I meant to write another Epistolary post – since I insisted that it’s a “series” I’m doing on my blog now – but I kept putting it off in favour of working on more interesting, more pressing posts. Honestly, last week was supposed to be that Ruthless Magic in-depth analysis that I’ve been vaguely working on for weeks but… apparently themes are much more difficult to sort out than I expected so that post will have to wait until next year.
Anyway, ever since my first Epistolary, a lot of things have happened. Not all of them good but most of them aren’t nearly as bad as I thought it was. Though my paranoid pea-sized brain does tend to exaggerate every little inconvenience so that’s not really saying much.
On 100 Books
I’ve mentioned this a couple of times here in my blog but ever since my shameful failure to reach my 2017 Reading Challenge – settling on only the halfway mark, 50 books, was a bitter pill to swallow – I’ve been determined to read more this year.
And I have!
Only five books to go before I can proudly say that I conquered my 2018 Reading Challenge. Take that, 2017!
I’m genuinely overjoyed that I’ve managed to stick by this self-imposed challenge of mine. At this point, it’s not even about the number of books on my Read shelf that gives me so many warm feelings. Reviving my passion to read is achievement enough for me. The last years of my uni life forced me to put reading books that I wanted in the back burner – 2017, the year I graduated, showed how detached I had gotten from actual reading, I think – so I’m ecstatic to have gotten back into my groove.
Moreover, I read a lot of really great books this year too. A lot more than previous years, I’d wager. I think it’s because I started to follow a lot more book bloggers this year. Book Twitter alone has been a major driving force for most of my book purchases. That’s a compliment and also an accusation. Please stop forcing me to break my book ban.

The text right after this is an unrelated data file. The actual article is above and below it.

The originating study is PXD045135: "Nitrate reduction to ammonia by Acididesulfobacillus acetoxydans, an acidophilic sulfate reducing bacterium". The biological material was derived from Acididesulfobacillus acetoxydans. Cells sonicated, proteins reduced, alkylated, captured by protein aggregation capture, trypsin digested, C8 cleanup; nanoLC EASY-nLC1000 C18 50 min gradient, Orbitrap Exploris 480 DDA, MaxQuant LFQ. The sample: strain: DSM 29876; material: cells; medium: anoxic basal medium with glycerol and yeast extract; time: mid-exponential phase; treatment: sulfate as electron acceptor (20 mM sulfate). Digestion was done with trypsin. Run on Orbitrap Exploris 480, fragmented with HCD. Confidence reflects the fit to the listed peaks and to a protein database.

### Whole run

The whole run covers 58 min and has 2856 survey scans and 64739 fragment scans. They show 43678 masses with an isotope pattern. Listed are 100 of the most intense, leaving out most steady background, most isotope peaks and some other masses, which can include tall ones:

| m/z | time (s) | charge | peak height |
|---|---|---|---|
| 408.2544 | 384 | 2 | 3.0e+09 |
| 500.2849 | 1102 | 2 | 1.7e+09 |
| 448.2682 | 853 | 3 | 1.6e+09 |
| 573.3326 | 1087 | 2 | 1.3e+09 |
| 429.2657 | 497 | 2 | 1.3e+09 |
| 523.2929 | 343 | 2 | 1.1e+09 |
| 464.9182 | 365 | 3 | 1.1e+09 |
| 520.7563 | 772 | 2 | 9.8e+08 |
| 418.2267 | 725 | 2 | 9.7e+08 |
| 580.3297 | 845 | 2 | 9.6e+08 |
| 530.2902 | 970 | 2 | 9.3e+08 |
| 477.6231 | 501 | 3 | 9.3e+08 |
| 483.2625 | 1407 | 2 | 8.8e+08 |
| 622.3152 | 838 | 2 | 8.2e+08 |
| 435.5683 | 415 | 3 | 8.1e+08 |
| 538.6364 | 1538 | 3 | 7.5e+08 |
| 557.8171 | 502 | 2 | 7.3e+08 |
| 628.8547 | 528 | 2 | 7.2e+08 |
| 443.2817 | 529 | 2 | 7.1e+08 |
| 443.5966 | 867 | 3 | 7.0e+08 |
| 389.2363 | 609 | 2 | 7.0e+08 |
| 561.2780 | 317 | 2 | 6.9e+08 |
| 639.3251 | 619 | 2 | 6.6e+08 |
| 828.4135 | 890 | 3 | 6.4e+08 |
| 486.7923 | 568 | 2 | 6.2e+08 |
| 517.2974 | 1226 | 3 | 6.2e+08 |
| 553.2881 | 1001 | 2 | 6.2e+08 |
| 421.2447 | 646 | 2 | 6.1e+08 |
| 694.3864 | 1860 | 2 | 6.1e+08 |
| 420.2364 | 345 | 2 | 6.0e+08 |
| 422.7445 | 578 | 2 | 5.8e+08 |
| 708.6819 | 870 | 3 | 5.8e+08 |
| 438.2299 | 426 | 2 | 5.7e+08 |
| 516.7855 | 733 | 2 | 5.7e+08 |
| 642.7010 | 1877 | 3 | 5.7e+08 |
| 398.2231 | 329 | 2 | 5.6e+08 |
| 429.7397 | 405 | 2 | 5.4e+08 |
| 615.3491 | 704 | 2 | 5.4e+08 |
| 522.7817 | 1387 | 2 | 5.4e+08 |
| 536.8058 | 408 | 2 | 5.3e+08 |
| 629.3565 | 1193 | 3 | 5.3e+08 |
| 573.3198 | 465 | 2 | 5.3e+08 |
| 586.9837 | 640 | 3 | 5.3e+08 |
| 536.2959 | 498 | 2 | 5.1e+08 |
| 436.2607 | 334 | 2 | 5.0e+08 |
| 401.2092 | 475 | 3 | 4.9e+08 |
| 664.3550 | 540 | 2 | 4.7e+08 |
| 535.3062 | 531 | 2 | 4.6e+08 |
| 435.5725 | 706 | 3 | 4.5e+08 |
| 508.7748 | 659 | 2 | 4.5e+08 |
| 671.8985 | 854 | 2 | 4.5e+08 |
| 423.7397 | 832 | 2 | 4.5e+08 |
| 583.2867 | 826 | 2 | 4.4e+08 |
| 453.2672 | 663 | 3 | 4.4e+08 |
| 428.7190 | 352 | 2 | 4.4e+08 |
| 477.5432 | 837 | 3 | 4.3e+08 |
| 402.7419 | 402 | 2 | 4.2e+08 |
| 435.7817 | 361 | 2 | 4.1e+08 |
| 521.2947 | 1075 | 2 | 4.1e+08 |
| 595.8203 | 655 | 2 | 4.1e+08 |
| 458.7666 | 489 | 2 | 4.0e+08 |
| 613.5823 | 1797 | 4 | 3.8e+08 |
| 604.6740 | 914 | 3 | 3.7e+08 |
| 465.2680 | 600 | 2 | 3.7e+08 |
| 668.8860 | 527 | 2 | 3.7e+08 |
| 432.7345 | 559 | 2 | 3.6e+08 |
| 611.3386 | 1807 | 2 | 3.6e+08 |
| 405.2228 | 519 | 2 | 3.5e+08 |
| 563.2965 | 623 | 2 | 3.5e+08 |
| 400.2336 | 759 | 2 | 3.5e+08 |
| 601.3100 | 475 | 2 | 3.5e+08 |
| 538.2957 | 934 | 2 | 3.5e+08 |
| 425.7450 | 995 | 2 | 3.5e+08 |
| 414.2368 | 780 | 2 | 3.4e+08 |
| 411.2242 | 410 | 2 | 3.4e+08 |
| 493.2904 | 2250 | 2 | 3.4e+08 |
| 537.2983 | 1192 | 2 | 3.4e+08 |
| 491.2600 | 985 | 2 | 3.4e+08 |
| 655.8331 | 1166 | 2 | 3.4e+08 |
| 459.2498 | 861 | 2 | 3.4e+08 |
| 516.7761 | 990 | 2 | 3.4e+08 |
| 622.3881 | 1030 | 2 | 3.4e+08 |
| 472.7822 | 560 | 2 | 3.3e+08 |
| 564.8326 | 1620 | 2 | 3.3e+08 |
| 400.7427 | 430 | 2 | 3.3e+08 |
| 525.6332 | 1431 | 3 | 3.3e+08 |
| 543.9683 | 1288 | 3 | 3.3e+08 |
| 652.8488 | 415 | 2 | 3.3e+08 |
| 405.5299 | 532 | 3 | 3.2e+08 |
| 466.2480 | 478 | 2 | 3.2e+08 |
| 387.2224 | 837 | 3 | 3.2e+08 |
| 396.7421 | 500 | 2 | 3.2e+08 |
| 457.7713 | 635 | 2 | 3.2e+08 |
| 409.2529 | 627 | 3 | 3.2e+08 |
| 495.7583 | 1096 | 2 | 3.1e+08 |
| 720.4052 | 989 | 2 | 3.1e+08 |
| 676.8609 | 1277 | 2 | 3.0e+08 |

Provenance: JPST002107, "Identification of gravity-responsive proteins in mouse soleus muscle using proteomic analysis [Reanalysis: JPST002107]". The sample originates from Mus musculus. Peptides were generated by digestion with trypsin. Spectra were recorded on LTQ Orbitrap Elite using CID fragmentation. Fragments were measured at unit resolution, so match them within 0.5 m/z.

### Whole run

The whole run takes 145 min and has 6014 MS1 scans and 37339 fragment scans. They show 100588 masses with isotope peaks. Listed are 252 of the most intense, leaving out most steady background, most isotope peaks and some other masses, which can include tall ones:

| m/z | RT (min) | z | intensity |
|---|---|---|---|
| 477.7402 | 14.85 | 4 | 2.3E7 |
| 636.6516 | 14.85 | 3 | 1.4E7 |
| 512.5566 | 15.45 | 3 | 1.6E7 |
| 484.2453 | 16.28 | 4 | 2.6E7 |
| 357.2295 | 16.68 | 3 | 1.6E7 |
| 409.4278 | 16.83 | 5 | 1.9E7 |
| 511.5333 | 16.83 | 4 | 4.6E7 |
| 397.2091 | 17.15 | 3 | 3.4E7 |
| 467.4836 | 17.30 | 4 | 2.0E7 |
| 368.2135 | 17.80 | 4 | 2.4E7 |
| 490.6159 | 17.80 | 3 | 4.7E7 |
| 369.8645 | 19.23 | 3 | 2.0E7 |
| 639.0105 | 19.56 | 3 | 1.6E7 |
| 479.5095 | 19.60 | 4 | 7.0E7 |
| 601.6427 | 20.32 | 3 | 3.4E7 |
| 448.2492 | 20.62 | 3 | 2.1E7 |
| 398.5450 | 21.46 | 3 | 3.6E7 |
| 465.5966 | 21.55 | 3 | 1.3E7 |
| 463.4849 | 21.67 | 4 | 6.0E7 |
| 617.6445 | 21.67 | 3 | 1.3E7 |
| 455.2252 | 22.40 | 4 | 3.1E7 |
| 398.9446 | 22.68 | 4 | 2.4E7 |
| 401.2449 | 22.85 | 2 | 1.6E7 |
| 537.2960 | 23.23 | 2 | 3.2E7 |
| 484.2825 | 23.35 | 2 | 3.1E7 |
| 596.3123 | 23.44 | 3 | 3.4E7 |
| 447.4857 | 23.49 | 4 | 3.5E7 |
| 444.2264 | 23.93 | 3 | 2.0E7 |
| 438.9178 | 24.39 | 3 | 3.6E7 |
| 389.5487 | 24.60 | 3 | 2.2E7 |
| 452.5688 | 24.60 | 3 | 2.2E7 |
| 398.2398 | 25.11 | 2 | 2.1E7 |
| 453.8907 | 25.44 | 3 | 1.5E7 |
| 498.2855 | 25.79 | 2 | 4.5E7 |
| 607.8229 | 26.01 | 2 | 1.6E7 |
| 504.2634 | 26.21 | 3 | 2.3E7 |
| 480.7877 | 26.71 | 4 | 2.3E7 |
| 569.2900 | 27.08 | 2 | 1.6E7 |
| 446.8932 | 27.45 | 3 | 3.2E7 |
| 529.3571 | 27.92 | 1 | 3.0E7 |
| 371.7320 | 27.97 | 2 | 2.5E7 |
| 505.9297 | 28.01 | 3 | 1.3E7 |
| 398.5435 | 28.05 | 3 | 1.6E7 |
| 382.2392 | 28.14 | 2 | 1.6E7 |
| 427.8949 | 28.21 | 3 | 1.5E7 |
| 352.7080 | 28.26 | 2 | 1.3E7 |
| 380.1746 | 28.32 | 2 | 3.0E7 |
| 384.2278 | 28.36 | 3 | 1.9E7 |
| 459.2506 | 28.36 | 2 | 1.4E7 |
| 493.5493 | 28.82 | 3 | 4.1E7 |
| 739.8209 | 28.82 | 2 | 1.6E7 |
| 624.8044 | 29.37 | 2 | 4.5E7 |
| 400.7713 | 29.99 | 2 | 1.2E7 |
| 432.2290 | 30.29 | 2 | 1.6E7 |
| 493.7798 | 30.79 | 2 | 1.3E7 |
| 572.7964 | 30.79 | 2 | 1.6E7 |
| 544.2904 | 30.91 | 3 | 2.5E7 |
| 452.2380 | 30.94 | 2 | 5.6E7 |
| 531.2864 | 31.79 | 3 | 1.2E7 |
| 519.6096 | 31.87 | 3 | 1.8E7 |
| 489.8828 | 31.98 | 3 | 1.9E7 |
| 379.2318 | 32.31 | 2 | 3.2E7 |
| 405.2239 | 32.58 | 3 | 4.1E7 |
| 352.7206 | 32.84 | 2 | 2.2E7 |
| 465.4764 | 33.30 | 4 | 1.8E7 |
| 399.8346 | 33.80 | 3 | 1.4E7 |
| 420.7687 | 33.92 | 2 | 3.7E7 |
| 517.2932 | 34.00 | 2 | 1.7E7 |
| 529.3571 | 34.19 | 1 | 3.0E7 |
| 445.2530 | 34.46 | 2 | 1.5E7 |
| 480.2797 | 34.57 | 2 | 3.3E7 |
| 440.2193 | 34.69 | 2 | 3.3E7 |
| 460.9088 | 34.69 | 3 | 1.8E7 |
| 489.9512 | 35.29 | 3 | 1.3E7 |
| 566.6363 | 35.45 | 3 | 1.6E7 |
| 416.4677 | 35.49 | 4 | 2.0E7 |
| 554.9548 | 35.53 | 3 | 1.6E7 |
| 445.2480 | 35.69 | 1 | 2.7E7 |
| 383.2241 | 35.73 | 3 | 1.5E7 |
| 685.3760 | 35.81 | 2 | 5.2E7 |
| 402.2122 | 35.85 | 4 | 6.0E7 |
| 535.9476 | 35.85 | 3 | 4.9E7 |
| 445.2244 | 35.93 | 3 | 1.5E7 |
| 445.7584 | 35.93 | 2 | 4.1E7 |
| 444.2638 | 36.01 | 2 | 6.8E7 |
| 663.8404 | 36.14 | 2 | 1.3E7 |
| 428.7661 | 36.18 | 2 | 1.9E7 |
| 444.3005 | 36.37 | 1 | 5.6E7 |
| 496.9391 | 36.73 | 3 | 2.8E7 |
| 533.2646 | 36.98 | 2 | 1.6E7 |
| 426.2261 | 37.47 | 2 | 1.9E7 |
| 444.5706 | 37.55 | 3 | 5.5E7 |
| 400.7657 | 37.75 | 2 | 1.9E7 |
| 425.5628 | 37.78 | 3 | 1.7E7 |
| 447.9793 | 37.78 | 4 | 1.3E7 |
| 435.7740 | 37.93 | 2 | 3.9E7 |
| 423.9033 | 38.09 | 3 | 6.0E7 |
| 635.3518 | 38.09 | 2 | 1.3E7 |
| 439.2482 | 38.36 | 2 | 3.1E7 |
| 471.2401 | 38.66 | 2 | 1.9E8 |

While I’ve read a lot of incredible titles this year, I’ve also read more than a few flops. I’ll be writing a post about the best and worst books I’ve read this year… sometime this week. God willing.
While we’re on the subject, I’ve also gotten back into reviewing books. Finally. Unlike the me of yesteryear, I no longer write a review on every book I pick up. I physically can’t handle such a burden anymore. I don’t know how I did it before to be honest. I can’t explain what kind of books I feel up to writing a detailed review. The truly great books I feel almost redundant talking about. And most bad books, to me, don’t seem worth the effort. I think as long as I think I have an interesting perspective on the book, I’m willing to work on a review for weeks, maybe even months, on it.
On My Very Necessary Coffee Ban
I’ve been so obsessed with coffee for years that the idea of abstaining from it for at least a month – until my stomach acids get back to normal completely – was unimaginable. At least it was before I learned how uncomfortable having hyperacidity was. It’s not fun, being so bloated and gassy. After the third or fourth bout of hyper in the span of one week, I knew I had no choice. I had to say goodbye to coffee or risk permanent (or at least chronic) damage to my stomach. Ulcer was right around the corner and I am not fool enough to even tempt fate.
It’s been nearly a fortnight since I made that excruciating decision but I’m happy to reveal that I’m doing… ok. Not too well since I’ seem to always be asleep nowadays but not too bad either since the withdrawal headaches are gone. It only took two or three days for my body to acclimate to not having caffeine constantly circulating in my bloodstream. Mostly I’m learning to cope with herbal teas (which are caffeine-free and safe for me, don’t worry). They make poor substitutes but, hey, they’re something.
Breaking out of my caffeine addiction was surprisingly underwhelming. I mean, sure, I’m still tempted to sneak in a cup of Joe early in the morning but it’s easy enough to shake off. My sister was right. You really do just get used it.
Wow. This might just be my first practical decision as an adult. Took me long enough.
Killing My First Draft (and Learning How to Write Again)